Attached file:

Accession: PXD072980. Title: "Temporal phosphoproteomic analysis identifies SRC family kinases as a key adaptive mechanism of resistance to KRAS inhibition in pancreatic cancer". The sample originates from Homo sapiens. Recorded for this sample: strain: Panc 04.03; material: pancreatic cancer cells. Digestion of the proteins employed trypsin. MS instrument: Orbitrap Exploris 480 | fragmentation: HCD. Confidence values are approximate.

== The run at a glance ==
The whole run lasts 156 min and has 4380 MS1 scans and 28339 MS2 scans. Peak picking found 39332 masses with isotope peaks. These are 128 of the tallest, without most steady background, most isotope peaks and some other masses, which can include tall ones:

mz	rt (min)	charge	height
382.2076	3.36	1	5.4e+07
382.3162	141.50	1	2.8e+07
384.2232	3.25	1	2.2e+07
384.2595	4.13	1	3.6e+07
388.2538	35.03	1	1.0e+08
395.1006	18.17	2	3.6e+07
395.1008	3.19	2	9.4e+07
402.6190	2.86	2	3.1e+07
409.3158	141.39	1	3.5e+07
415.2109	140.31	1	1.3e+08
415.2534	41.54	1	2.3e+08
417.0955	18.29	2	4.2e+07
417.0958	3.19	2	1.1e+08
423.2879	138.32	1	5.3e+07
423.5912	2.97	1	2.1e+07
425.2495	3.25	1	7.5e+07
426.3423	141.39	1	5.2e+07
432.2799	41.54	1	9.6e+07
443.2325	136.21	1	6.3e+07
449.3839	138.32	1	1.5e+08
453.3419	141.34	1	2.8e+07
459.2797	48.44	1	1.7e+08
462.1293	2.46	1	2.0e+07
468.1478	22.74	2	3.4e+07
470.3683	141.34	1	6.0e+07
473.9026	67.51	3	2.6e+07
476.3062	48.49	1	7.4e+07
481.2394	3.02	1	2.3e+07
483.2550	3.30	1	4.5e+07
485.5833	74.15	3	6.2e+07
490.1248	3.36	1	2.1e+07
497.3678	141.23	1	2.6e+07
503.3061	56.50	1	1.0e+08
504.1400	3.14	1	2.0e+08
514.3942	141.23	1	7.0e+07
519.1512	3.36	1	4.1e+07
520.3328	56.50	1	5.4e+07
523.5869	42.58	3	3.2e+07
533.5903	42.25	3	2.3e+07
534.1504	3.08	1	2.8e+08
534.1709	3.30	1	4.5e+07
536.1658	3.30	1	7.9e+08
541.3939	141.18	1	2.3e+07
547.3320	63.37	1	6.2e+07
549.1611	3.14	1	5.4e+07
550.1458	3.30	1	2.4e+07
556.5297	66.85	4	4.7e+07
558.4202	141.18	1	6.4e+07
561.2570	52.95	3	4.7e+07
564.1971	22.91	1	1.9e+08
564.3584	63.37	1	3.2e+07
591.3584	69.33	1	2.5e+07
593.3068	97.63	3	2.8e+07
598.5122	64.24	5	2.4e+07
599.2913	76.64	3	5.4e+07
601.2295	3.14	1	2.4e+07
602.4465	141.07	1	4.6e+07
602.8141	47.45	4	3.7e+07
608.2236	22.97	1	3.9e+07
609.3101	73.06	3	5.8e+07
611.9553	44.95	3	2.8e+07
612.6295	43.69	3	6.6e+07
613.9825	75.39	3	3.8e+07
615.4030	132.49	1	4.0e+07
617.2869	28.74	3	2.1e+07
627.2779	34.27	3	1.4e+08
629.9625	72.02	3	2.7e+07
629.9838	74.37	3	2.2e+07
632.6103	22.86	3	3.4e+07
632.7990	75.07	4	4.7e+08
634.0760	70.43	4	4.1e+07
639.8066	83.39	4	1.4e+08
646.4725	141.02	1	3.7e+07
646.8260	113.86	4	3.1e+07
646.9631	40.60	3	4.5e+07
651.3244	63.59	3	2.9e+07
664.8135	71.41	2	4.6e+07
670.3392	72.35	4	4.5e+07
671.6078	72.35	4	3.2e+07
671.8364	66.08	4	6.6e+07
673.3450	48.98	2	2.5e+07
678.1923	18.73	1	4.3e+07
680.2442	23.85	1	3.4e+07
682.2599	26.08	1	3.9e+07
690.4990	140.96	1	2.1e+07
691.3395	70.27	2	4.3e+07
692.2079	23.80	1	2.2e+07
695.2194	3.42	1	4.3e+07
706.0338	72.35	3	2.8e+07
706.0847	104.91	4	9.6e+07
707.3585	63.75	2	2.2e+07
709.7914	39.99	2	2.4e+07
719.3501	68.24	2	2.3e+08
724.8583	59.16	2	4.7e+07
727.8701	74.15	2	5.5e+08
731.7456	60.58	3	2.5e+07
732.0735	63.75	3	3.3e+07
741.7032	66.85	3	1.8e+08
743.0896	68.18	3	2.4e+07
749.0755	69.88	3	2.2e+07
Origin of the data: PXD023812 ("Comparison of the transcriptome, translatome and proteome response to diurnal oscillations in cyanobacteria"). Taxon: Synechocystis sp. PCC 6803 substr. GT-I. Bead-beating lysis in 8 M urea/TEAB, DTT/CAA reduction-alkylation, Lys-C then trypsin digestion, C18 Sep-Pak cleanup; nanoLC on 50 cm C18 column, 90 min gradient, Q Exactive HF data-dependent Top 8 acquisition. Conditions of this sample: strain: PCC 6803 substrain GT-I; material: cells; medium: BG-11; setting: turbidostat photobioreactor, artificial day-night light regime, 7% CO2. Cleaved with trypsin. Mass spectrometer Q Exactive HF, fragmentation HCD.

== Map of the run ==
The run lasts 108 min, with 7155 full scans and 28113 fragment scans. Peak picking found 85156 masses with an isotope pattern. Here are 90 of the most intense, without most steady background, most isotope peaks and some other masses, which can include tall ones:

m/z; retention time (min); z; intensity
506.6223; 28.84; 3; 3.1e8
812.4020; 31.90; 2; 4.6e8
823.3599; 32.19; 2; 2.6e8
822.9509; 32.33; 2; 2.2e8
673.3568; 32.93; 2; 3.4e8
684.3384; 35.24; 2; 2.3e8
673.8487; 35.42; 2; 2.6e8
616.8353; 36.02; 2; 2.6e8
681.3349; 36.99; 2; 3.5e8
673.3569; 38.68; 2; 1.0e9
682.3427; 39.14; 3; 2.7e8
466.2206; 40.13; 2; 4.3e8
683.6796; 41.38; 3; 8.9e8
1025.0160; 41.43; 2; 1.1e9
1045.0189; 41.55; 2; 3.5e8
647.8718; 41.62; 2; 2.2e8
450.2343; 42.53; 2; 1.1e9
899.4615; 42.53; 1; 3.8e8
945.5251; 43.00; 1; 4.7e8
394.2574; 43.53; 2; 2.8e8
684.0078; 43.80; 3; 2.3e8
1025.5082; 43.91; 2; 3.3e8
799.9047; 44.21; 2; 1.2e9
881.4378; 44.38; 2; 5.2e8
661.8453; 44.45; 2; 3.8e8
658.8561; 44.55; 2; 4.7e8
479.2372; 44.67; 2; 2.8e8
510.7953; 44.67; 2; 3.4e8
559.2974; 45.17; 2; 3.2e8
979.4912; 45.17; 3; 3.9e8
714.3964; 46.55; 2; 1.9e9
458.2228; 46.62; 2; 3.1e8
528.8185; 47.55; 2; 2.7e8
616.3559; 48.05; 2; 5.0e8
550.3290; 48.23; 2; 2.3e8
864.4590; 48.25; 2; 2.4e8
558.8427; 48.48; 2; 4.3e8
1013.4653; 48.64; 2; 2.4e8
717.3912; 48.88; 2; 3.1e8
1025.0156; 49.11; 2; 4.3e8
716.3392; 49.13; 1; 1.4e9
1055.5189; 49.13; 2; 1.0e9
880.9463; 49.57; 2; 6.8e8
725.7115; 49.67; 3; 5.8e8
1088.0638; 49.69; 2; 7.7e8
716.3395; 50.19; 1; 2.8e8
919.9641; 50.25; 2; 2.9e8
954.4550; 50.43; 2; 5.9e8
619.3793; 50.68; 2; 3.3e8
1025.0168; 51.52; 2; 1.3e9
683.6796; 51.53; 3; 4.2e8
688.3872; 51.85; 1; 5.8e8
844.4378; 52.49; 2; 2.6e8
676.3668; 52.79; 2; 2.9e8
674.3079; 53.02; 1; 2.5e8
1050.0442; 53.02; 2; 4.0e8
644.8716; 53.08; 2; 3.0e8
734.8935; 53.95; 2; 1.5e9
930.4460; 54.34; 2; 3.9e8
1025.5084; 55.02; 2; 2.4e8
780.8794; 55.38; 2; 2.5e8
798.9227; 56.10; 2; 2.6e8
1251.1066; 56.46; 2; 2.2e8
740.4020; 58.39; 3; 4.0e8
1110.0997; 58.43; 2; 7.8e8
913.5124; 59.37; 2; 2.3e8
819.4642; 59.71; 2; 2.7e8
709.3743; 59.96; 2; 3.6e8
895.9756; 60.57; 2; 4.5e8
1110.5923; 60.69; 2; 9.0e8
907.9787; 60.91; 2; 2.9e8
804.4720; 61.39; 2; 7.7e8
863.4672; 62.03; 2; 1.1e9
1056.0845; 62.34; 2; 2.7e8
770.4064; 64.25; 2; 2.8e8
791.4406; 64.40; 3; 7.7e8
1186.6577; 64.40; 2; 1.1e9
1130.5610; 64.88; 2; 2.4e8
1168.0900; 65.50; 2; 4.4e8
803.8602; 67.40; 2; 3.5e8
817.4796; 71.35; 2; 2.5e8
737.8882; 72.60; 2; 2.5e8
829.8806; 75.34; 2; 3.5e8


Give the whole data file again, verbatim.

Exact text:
Accession: PXD072980. Title: "Temporal phosphoproteomic analysis identifies SRC family kinases as a key adaptive mechanism of resistance to KRAS inhibition in pancreatic cancer". The sample originates from Homo sapiens. Recorded for this sample: strain: Panc 04.03; material: pancreatic cancer cells. Digestion of the proteins employed trypsin. MS instrument: Orbitrap Exploris 480 | fragmentation: HCD. Confidence values are approximate.

== The run at a glance ==
The whole run lasts 156 min and has 4380 MS1 scans and 28339 MS2 scans. Peak picking found 39332 masses with isotope peaks. These are 128 of the tallest, without most steady background, most isotope peaks and some other masses, which can include tall ones:

mz	rt (min)	charge	height
382.2076	3.36	1	5.4e+07
382.3162	141.50	1	2.8e+07
384.2232	3.25	1	2.2e+07
384.2595	4.13	1	3.6e+07
388.2538	35.03	1	1.0e+08
395.1006	18.17	2	3.6e+07
395.1008	3.19	2	9.4e+07
402.6190	2.86	2	3.1e+07
409.3158	141.39	1	3.5e+07
415.2109	140.31	1	1.3e+08
415.2534	41.54	1	2.3e+08
417.0955	18.29	2	4.2e+07
417.0958	3.19	2	1.1e+08
423.2879	138.32	1	5.3e+07
423.5912	2.97	1	2.1e+07
425.2495	3.25	1	7.5e+07
426.3423	141.39	1	5.2e+07
432.2799	41.54	1	9.6e+07
443.2325	136.21	1	6.3e+07
449.3839	138.32	1	1.5e+08
453.3419	141.34	1	2.8e+07
459.2797	48.44	1	1.7e+08
462.1293	2.46	1	2.0e+07
468.1478	22.74	2	3.4e+07
470.3683	141.34	1	6.0e+07
473.9026	67.51	3	2.6e+07
476.3062	48.49	1	7.4e+07
481.2394	3.02	1	2.3e+07
483.2550	3.30	1	4.5e+07
485.5833	74.15	3	6.2e+07
490.1248	3.36	1	2.1e+07
497.3678	141.23	1	2.6e+07
503.3061	56.50	1	1.0e+08
504.1400	3.14	1	2.0e+08
514.3942	141.23	1	7.0e+07
519.1512	3.36	1	4.1e+07
520.3328	56.50	1	5.4e+07
523.5869	42.58	3	3.2e+07
533.5903	42.25	3	2.3e+07
534.1504	3.08	1	2.8e+08
534.1709	3.30	1	4.5e+07
536.1658	3.30	1	7.9e+08
541.3939	141.18	1	2.3e+07
547.3320	63.37	1	6.2e+07
549.1611	3.14	1	5.4e+07
550.1458	3.30	1	2.4e+07
556.5297	66.85	4	4.7e+07
558.4202	141.18	1	6.4e+07
561.2570	52.95	3	4.7e+07
564.1971	22.91	1	1.9e+08
564.3584	63.37	1	3.2e+07
591.3584	69.33	1	2.5e+07
593.3068	97.63	3	2.8e+07
598.5122	64.24	5	2.4e+07
599.2913	76.64	3	5.4e+07
601.2295	3.14	1	2.4e+07
602.4465	141.07	1	4.6e+07
602.8141	47.45	4	3.7e+07
608.2236	22.97	1	3.9e+07
609.3101	73.06	3	5.8e+07
611.9553	44.95	3	2.8e+07
612.6295	43.69	3	6.6e+07
613.9825	75.39	3	3.8e+07
615.4030	132.49	1	4.0e+07
617.2869	28.74	3	2.1e+07
627.2779	34.27	3	1.4e+08
629.9625	72.02	3	2.7e+07
629.9838	74.37	3	2.2e+07
632.6103	22.86	3	3.4e+07
632.7990	75.07	4	4.7e+08
634.0760	70.43	4	4.1e+07
639.8066	83.39	4	1.4e+08
646.4725	141.02	1	3.7e+07
646.8260	113.86	4	3.1e+07
646.9631	40.60	3	4.5e+07
651.3244	63.59	3	2.9e+07
664.8135	71.41	2	4.6e+07
670.3392	72.35	4	4.5e+07
671.6078	72.35	4	3.2e+07
671.8364	66.08	4	6.6e+07
673.3450	48.98	2	2.5e+07
678.1923	18.73	1	4.3e+07
680.2442	23.85	1	3.4e+07
682.2599	26.08	1	3.9e+07
690.4990	140.96	1	2.1e+07
691.3395	70.27	2	4.3e+07
692.2079	23.80	1	2.2e+07
695.2194	3.42	1	4.3e+07
706.0338	72.35	3	2.8e+07
706.0847	104.91	4	9.6e+07
707.3585	63.75	2	2.2e+07
709.7914	39.99	2	2.4e+07
719.3501	68.24	2	2.3e+08
724.8583	59.16	2	4.7e+07
727.8701	74.15	2	5.5e+08
731.7456	60.58	3	2.5e+07
732.0735	63.75	3	3.3e+07
741.7032	66.85	3	1.8e+08
743.0896	68.18	3	2.4e+07
749.0755	69.88	3	2.2e+07
Origin of the data: PXD023812 ("Comparison of the transcriptome, translatome and proteome response to diurnal oscillations in cyanobacteria"). Taxon: Synechocystis sp. PCC 6803 substr. GT-I. Bead-beating lysis in 8 M urea/TEAB, DTT/CAA reduction-alkylation, Lys-C then trypsin digestion, C18 Sep-Pak cleanup; nanoLC on 50 cm C18 column, 90 min gradient, Q Exactive HF data-dependent Top 8 acquisition. Conditions of this sample: strain: PCC 6803 substrain GT-I; material: cells; medium: BG-11; setting: turbidostat photobioreactor, artificial day-night light regime, 7% CO2. Cleaved with trypsin. Mass spectrometer Q Exactive HF, fragmentation HCD.

== Map of the run ==
The run lasts 108 min, with 7155 full scans and 28113 fragment scans. Peak picking found 85156 masses with an isotope pattern. Here are 90 of the most intense, without most steady background, most isotope peaks and some other masses, which can include tall ones:

m/z; retention time (min); z; intensity
506.6223; 28.84; 3; 3.1e8
812.4020; 31.90; 2; 4.6e8
823.3599; 32.19; 2; 2.6e8
822.9509; 32.33; 2; 2.2e8
673.3568; 32.93; 2; 3.4e8
684.3384; 35.24; 2; 2.3e8
673.8487; 35.42; 2; 2.6e8
616.8353; 36.02; 2; 2.6e8
681.3349; 36.99; 2; 3.5e8
673.3569; 38.68; 2; 1.0e9
682.3427; 39.14; 3; 2.7e8
466.2206; 40.13; 2; 4.3e8
683.6796; 41.38; 3; 8.9e8
1025.0160; 41.43; 2; 1.1e9
1045.0189; 41.55; 2; 3.5e8
647.8718; 41.62; 2; 2.2e8
450.2343; 42.53; 2; 1.1e9
899.4615; 42.53; 1; 3.8e8
945.5251; 43.00; 1; 4.7e8
394.2574; 43.53; 2; 2.8e8
684.0078; 43.80; 3; 2.3e8
1025.5082; 43.91; 2; 3.3e8
799.9047; 44.21; 2; 1.2e9
881.4378; 44.38; 2; 5.2e8
661.8453; 44.45; 2; 3.8e8
658.8561; 44.55; 2; 4.7e8
479.2372; 44.67; 2; 2.8e8
510.7953; 44.67; 2; 3.4e8
559.2974; 45.17; 2; 3.2e8
979.4912; 45.17; 3; 3.9e8
714.3964; 46.55; 2; 1.9e9
458.2228; 46.62; 2; 3.1e8
528.8185; 47.55; 2; 2.7e8
616.3559; 48.05; 2; 5.0e8
550.3290; 48.23; 2; 2.3e8
864.4590; 48.25; 2; 2.4e8
558.8427; 48.48; 2; 4.3e8
1013.4653; 48.64; 2; 2.4e8
717.3912; 48.88; 2; 3.1e8
1025.0156; 49.11; 2; 4.3e8
716.3392; 49.13; 1; 1.4e9
1055.5189; 49.13; 2; 1.0e9
880.9463; 49.57; 2; 6.8e8
725.7115; 49.67; 3; 5.8e8
1088.0638; 49.69; 2; 7.7e8
716.3395; 50.19; 1; 2.8e8
919.9641; 50.25; 2; 2.9e8
954.4550; 50.43; 2; 5.9e8
619.3793; 50.68; 2; 3.3e8
1025.0168; 51.52; 2; 1.3e9
683.6796; 51.53; 3; 4.2e8
688.3872; 51.85; 1; 5.8e8
844.4378; 52.49; 2; 2.6e8
676.3668; 52.79; 2; 2.9e8
674.3079; 53.02; 1; 2.5e8
1050.0442; 53.02; 2; 4.0e8
644.8716; 53.08; 2; 3.0e8
734.8935; 53.95; 2; 1.5e9
930.4460; 54.34; 2; 3.9e8
1025.5084; 55.02; 2; 2.4e8
780.8794; 55.38; 2; 2.5e8
798.9227; 56.10; 2; 2.6e8
1251.1066; 56.46; 2; 2.2e8
740.4020; 58.39; 3; 4.0e8
1110.0997; 58.43; 2; 7.8e8
913.5124; 59.37; 2; 2.3e8
819.4642; 59.71; 2; 2.7e8
709.3743; 59.96; 2; 3.6e8
895.9756; 60.57; 2; 4.5e8
1110.5923; 60.69; 2; 9.0e8
907.9787; 60.91; 2; 2.9e8
804.4720; 61.39; 2; 7.7e8
863.4672; 62.03; 2; 1.1e9
1056.0845; 62.34; 2; 2.7e8
770.4064; 64.25; 2; 2.8e8
791.4406; 64.40; 3; 7.7e8
1186.6577; 64.40; 2; 1.1e9
1130.5610; 64.88; 2; 2.4e8
1168.0900; 65.50; 2; 4.4e8
803.8602; 67.40; 2; 3.5e8
817.4796; 71.35; 2; 2.5e8
737.8882; 72.60; 2; 2.5e8
829.8806; 75.34; 2; 3.5e8